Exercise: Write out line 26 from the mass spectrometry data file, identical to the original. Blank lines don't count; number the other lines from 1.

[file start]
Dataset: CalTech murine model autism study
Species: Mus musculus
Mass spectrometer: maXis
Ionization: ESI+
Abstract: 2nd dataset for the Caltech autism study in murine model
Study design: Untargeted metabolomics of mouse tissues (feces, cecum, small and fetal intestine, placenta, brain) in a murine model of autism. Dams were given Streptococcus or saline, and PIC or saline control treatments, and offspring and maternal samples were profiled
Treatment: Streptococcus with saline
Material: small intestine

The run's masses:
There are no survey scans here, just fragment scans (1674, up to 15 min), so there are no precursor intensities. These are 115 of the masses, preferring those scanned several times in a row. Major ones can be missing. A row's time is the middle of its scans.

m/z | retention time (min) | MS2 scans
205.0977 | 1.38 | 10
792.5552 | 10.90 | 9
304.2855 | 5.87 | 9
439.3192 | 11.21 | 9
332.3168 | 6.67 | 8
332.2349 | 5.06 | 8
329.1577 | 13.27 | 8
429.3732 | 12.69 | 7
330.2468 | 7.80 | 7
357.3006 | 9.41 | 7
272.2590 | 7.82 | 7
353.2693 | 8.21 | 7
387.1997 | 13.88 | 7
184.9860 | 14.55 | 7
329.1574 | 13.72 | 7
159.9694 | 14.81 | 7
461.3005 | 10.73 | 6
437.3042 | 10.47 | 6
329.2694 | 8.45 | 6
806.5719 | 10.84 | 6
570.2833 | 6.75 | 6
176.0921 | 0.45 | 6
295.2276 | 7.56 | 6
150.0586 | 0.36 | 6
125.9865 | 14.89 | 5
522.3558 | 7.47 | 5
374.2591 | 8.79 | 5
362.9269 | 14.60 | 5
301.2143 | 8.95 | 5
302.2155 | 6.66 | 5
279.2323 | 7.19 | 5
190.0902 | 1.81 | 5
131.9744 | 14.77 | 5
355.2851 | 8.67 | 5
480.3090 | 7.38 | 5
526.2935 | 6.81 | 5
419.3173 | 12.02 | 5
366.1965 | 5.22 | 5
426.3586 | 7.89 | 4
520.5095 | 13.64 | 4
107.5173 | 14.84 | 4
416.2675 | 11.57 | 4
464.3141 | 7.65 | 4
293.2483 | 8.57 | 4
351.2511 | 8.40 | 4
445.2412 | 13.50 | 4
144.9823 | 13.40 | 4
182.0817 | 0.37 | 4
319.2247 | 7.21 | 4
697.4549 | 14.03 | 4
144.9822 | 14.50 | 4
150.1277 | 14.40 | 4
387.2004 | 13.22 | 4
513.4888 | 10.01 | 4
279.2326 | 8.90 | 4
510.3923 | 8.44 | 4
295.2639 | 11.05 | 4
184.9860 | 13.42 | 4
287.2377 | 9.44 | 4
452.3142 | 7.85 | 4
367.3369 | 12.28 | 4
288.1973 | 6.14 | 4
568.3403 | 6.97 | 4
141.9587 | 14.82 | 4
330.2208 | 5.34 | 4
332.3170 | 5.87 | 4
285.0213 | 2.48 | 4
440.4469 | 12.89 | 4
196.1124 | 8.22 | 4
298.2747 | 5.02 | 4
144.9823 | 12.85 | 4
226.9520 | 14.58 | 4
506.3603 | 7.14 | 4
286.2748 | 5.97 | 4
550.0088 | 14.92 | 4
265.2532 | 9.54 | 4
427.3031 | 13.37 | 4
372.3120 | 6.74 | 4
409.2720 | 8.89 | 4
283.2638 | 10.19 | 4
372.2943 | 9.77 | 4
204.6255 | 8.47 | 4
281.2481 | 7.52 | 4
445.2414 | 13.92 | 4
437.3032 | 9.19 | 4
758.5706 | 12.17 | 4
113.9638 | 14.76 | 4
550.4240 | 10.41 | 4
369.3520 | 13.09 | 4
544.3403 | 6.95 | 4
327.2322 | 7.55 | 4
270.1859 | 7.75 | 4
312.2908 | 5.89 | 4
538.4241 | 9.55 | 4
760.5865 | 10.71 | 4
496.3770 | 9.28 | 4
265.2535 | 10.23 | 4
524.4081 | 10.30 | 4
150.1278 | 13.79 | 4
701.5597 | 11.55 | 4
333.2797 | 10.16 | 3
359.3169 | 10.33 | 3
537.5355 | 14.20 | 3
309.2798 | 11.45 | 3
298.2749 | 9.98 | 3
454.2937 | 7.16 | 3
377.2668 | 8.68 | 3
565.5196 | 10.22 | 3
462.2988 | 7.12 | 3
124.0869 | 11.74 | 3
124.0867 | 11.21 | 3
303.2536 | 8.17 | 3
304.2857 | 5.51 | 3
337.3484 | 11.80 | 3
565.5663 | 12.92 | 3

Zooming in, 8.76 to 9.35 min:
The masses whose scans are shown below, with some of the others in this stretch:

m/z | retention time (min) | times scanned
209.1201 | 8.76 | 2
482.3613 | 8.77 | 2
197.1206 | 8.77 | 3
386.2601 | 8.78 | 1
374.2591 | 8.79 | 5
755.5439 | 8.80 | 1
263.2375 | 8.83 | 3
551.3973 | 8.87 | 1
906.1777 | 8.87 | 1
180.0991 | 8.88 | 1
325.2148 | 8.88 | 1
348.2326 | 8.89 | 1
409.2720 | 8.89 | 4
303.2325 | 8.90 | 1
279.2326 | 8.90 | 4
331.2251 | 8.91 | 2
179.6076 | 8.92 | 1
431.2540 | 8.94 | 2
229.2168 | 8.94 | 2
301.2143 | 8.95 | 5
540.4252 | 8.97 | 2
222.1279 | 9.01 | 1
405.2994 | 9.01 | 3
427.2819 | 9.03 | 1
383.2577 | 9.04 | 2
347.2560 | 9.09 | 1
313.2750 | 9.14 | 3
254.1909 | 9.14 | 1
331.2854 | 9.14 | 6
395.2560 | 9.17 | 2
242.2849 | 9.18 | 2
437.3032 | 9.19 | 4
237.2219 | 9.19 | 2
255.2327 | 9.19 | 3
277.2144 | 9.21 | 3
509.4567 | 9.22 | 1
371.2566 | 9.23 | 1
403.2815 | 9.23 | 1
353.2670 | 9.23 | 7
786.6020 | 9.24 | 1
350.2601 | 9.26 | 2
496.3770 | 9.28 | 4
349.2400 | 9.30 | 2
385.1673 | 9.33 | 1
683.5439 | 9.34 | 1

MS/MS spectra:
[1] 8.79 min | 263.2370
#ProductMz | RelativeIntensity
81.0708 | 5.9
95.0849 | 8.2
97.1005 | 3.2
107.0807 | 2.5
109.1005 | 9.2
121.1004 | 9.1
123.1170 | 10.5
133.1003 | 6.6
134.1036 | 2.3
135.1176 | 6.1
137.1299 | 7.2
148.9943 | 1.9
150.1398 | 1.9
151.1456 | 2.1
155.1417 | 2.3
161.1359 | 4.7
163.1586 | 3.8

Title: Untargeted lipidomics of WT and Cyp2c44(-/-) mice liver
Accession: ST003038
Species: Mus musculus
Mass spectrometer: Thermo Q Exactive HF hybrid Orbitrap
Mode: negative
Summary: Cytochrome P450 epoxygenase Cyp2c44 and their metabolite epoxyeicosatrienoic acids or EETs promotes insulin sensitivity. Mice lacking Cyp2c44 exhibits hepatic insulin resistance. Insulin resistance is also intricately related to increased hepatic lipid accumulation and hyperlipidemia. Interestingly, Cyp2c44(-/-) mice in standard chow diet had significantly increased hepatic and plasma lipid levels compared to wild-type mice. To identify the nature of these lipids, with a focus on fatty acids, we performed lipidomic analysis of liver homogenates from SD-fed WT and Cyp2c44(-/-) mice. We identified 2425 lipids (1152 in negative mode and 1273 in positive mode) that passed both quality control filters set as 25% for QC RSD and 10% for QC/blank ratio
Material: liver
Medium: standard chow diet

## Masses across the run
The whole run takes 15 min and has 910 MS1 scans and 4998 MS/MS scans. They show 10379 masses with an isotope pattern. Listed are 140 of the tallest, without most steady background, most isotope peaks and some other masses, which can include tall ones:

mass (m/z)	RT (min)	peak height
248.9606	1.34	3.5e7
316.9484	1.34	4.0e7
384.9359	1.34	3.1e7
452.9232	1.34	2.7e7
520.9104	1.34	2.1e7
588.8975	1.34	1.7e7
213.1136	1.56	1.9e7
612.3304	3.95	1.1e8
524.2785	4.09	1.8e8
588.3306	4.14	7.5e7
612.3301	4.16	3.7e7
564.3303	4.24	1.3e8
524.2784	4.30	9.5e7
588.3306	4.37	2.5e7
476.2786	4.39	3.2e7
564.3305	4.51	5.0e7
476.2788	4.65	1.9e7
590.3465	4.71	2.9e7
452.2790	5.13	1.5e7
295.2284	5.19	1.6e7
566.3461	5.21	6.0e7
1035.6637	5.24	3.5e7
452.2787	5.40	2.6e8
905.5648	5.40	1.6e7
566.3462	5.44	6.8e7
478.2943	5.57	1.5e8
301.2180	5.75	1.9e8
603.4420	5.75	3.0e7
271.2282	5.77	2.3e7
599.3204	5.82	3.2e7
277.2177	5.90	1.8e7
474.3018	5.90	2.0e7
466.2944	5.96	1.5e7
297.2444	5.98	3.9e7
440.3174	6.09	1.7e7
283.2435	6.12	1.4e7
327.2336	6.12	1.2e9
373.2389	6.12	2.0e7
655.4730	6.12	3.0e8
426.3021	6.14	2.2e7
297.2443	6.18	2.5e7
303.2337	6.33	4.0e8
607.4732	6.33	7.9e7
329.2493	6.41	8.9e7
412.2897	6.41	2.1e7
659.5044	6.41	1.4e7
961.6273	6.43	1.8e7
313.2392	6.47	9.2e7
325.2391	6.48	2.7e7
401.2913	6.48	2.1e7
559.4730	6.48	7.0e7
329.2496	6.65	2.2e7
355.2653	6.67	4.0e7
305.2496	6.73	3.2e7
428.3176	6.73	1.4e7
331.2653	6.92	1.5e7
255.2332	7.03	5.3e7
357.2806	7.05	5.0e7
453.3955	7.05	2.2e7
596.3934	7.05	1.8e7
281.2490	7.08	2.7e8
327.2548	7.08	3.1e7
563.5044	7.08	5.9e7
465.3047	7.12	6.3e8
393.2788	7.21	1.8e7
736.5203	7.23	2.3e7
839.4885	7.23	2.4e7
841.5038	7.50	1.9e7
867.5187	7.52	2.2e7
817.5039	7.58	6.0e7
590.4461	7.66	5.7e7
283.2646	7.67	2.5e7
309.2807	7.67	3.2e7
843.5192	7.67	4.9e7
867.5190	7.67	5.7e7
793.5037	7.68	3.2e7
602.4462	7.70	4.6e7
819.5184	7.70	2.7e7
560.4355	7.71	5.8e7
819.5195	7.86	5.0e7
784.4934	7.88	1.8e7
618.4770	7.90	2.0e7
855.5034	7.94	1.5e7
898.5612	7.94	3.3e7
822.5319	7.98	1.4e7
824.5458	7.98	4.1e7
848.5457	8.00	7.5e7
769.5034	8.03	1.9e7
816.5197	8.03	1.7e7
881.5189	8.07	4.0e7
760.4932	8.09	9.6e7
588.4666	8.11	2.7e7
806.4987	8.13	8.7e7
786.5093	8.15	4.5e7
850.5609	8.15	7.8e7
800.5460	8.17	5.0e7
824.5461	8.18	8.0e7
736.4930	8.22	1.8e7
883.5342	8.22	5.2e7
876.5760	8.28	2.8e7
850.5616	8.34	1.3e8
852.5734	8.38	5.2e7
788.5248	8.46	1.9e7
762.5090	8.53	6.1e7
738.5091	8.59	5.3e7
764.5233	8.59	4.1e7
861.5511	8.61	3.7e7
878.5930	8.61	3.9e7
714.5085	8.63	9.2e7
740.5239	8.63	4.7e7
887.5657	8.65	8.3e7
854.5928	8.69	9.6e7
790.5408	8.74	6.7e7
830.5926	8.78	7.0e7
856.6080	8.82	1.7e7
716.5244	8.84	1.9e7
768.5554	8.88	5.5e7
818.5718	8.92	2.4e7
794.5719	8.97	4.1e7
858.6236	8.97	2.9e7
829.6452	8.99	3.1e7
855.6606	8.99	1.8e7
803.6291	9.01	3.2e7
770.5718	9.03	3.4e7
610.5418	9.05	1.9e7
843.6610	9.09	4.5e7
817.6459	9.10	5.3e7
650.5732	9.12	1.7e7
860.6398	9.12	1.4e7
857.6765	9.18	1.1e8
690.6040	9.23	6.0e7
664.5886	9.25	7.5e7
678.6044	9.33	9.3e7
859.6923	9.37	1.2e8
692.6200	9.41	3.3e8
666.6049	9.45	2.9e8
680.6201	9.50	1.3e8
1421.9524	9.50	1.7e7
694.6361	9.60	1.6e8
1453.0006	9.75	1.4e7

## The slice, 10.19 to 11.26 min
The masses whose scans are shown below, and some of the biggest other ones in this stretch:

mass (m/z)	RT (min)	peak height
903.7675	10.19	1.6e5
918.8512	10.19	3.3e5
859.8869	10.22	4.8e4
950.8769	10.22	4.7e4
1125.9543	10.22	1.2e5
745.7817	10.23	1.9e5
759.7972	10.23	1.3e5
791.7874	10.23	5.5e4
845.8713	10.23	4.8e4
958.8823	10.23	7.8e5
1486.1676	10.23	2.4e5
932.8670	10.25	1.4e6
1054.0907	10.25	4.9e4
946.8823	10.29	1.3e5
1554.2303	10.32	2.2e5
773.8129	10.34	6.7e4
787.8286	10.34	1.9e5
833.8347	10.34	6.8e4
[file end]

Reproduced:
329.1574 | 13.72 | 7